Colleges and Universities with U.S. Rhodes Scholarship Winners
Eights Week 2010 Worcester College Men's Eights.© Whitaker Studio / University of Oxford Images
We hesitate to publish this information due to the ease in which these statistics are misused and misinterpreted, but we do so as lists like this are now widely available but frequently inaccurate.
Please keep in mind though that the Rhodes Scholarship competition has never been a national one, so state and institutional comparisons are not particularly relevant or meaningful.
The Scholarships are technically allocated to "states and territories," and not to the "United States," and for some years early in the last century each state was entitled to the same number of winners (be it either, e.g., New York or Wyoming). And for most of the subsequent years, under various regional schemes where the states have been grouped in districts -- indeed until just a few years ago -- the odds of being elected a Rhodes Scholar varied state to state, making state-by-state comparisons over time of little meaning or significance. This is also true of institution-by-institution comparisons as well, as those colleges and universities in states with relatively fewer other universities and colleges (that is, for example, Nevada or Delaware or New Hampshire and others) inherently offered its graduates far better chances for selection than those with many (for example, the neighboring states of California or Pennsylvania or Massachusetts and others). The numbers are thus especially prone to misinterpretation when they include many Scholars elected in the early decades of the Scholarship when certain state advantages were very pronounced.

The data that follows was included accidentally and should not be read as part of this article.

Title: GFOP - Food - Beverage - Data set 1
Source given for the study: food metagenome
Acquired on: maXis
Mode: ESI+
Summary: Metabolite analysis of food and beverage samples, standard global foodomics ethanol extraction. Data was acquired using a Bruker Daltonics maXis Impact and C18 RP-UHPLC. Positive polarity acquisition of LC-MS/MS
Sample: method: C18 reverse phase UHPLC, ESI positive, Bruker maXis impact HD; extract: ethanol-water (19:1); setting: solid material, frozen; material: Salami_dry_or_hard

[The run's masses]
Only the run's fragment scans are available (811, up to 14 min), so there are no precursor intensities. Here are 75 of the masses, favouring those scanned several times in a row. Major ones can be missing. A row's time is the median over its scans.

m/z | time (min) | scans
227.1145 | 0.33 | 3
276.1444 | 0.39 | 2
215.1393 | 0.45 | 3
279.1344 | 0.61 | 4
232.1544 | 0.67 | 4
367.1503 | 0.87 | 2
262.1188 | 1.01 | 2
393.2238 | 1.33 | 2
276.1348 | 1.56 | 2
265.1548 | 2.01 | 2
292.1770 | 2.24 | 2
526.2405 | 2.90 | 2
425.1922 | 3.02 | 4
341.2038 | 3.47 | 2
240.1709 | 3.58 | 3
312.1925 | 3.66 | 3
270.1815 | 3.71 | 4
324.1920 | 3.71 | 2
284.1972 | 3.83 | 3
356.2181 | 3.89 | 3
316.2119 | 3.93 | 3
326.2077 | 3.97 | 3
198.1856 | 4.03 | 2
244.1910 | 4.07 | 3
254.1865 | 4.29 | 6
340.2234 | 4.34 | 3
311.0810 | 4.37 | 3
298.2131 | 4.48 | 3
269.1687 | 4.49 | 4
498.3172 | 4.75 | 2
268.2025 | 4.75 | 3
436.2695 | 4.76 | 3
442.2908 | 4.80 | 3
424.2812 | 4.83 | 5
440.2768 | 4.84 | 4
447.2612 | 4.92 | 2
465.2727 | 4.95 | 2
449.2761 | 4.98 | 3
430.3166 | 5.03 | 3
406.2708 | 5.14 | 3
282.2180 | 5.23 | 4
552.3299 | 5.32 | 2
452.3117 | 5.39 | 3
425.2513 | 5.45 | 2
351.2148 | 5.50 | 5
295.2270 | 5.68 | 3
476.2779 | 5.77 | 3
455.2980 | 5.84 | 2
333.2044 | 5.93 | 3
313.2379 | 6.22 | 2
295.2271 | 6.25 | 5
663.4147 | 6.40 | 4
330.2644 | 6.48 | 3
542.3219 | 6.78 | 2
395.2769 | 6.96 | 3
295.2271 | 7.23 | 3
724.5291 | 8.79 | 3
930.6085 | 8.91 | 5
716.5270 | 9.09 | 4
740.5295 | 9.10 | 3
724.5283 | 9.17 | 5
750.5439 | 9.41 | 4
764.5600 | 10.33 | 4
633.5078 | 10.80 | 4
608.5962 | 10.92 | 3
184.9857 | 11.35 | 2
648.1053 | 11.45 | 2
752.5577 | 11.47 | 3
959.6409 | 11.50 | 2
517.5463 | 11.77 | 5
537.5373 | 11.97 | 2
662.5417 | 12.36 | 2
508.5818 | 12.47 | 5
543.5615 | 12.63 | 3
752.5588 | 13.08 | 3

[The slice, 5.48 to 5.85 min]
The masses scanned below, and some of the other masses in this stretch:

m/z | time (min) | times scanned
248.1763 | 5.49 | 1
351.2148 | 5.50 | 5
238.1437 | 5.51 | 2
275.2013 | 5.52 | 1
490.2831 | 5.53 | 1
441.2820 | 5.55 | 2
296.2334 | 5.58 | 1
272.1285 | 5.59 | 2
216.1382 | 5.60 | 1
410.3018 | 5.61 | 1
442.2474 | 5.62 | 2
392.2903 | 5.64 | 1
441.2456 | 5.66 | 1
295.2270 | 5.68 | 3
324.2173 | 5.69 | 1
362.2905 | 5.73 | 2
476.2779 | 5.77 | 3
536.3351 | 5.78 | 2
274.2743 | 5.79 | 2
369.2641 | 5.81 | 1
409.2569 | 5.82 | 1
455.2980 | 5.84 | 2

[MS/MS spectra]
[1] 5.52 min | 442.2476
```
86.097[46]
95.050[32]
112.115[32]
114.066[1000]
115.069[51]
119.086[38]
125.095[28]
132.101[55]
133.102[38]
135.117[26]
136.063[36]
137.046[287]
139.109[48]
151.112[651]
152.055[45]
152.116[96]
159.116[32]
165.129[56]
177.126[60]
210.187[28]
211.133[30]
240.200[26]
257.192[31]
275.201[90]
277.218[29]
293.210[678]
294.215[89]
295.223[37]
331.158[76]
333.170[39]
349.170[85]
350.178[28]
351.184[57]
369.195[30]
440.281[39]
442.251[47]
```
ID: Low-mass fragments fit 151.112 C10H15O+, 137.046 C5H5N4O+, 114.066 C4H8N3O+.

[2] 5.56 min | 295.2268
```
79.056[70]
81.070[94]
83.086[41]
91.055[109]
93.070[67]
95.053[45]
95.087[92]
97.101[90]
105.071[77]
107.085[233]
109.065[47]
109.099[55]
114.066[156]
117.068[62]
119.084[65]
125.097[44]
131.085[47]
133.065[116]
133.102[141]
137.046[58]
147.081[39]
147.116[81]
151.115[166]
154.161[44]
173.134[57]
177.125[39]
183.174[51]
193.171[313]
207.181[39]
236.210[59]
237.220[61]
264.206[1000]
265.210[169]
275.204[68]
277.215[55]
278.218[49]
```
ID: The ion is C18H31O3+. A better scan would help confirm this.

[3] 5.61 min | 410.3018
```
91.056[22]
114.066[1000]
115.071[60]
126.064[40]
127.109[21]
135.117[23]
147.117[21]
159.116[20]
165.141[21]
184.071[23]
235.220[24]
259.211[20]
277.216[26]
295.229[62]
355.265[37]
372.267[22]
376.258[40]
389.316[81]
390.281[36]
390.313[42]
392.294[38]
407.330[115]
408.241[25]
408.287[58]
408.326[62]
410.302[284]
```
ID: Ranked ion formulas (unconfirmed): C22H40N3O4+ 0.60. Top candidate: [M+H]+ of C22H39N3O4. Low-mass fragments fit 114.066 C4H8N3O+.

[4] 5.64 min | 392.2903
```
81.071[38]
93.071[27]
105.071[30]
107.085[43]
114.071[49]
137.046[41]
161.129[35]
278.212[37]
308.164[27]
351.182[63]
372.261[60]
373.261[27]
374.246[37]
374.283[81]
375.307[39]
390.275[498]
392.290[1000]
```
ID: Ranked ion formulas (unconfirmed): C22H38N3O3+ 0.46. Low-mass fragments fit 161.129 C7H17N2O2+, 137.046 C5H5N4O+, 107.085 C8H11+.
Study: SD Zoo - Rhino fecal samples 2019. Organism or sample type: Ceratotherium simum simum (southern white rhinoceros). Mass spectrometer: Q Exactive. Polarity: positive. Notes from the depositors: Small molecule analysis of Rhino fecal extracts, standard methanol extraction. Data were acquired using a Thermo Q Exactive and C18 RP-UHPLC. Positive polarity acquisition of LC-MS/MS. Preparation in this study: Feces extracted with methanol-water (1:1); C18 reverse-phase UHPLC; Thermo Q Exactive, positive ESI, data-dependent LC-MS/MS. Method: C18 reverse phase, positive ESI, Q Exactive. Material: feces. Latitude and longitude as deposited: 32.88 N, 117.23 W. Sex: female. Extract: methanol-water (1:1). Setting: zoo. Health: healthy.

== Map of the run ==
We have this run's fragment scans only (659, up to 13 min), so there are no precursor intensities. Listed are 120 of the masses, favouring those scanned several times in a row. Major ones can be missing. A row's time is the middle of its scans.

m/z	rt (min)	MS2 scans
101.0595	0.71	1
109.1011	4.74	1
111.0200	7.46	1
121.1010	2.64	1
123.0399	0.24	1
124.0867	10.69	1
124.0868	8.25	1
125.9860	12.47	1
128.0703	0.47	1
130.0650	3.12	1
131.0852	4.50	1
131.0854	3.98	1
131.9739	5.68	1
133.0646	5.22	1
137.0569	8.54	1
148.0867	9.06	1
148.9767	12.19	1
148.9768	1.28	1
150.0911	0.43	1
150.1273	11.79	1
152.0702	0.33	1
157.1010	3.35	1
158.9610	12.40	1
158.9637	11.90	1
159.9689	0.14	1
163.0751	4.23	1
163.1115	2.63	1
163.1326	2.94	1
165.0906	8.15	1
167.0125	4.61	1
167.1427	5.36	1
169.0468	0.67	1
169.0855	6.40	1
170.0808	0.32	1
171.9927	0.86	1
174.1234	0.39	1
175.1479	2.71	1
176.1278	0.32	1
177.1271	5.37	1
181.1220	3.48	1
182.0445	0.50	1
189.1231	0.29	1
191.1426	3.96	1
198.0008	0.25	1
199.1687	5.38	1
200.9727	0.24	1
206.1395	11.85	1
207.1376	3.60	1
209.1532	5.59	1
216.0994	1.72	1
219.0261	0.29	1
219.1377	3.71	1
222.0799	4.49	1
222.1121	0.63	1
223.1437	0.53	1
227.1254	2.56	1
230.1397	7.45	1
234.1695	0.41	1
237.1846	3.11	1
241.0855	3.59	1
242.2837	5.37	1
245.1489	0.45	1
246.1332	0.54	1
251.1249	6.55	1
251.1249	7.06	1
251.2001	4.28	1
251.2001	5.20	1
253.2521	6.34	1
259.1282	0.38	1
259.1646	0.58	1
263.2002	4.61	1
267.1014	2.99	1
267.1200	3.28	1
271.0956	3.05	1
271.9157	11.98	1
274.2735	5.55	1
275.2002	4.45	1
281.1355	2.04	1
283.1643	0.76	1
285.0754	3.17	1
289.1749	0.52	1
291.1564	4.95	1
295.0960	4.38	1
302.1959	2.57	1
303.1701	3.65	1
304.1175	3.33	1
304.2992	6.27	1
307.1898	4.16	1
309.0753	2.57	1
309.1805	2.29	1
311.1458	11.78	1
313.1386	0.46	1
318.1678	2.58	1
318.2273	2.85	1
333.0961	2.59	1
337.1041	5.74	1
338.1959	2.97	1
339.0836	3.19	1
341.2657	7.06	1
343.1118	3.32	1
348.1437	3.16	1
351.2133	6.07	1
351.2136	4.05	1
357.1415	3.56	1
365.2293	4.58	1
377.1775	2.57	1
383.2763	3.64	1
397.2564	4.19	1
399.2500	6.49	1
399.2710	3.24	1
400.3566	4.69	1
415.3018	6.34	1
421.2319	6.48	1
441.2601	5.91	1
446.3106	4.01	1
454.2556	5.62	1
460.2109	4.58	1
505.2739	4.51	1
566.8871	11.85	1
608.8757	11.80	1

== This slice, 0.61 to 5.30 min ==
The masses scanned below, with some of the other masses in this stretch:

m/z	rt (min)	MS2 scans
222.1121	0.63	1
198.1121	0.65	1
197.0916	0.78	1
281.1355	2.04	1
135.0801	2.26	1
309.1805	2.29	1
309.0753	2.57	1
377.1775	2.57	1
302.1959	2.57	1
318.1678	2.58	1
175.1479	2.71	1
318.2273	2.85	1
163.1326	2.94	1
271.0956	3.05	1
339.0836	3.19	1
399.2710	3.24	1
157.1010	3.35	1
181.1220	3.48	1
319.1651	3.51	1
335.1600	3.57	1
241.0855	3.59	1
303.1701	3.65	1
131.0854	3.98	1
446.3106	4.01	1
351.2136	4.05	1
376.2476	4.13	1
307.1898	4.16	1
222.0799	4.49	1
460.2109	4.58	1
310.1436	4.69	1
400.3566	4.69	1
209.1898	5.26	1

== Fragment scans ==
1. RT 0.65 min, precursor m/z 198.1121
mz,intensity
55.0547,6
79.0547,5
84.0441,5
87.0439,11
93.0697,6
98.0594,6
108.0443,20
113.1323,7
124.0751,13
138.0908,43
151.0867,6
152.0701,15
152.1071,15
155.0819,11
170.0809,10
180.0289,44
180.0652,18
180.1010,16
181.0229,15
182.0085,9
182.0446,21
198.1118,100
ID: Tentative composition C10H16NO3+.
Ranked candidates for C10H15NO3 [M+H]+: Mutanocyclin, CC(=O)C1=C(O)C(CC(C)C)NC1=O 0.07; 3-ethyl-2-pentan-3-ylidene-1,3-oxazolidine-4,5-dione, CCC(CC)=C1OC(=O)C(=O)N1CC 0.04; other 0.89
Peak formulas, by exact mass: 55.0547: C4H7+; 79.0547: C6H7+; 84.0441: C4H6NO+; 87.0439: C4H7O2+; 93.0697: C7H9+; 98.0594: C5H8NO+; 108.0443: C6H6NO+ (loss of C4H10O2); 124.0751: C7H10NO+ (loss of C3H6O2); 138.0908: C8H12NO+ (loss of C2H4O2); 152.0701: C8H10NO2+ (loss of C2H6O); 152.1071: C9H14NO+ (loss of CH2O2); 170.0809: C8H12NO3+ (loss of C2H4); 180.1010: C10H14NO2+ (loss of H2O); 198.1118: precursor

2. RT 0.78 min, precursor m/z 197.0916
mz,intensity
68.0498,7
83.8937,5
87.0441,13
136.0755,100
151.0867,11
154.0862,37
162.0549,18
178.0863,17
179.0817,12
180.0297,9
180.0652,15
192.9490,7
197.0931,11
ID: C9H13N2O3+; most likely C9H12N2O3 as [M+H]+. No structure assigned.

The other factor that renders Rhodes state or institutional statistics subject to easy misinterpretation, or misapplication, is that applicants have always been eligible to apply either in their state of residence or the state in which they attend college. This has the effect, in the context of institutional comparisons, of "advantaging" those institutions that recruit outstanding students nationally over those whose strongest students are likely to be eligible primarily in one (or a few) states (for example, Stanford over UC Berkeley; or an Ivy League university over the University of Michigan). And all this said, the award is a personal one; selectors choose the strongest applicants in their geographic pool, and regardless of institution attended and any presumed advantages, or disadvantages, that some might possibly ascribe to attendance at a particular college.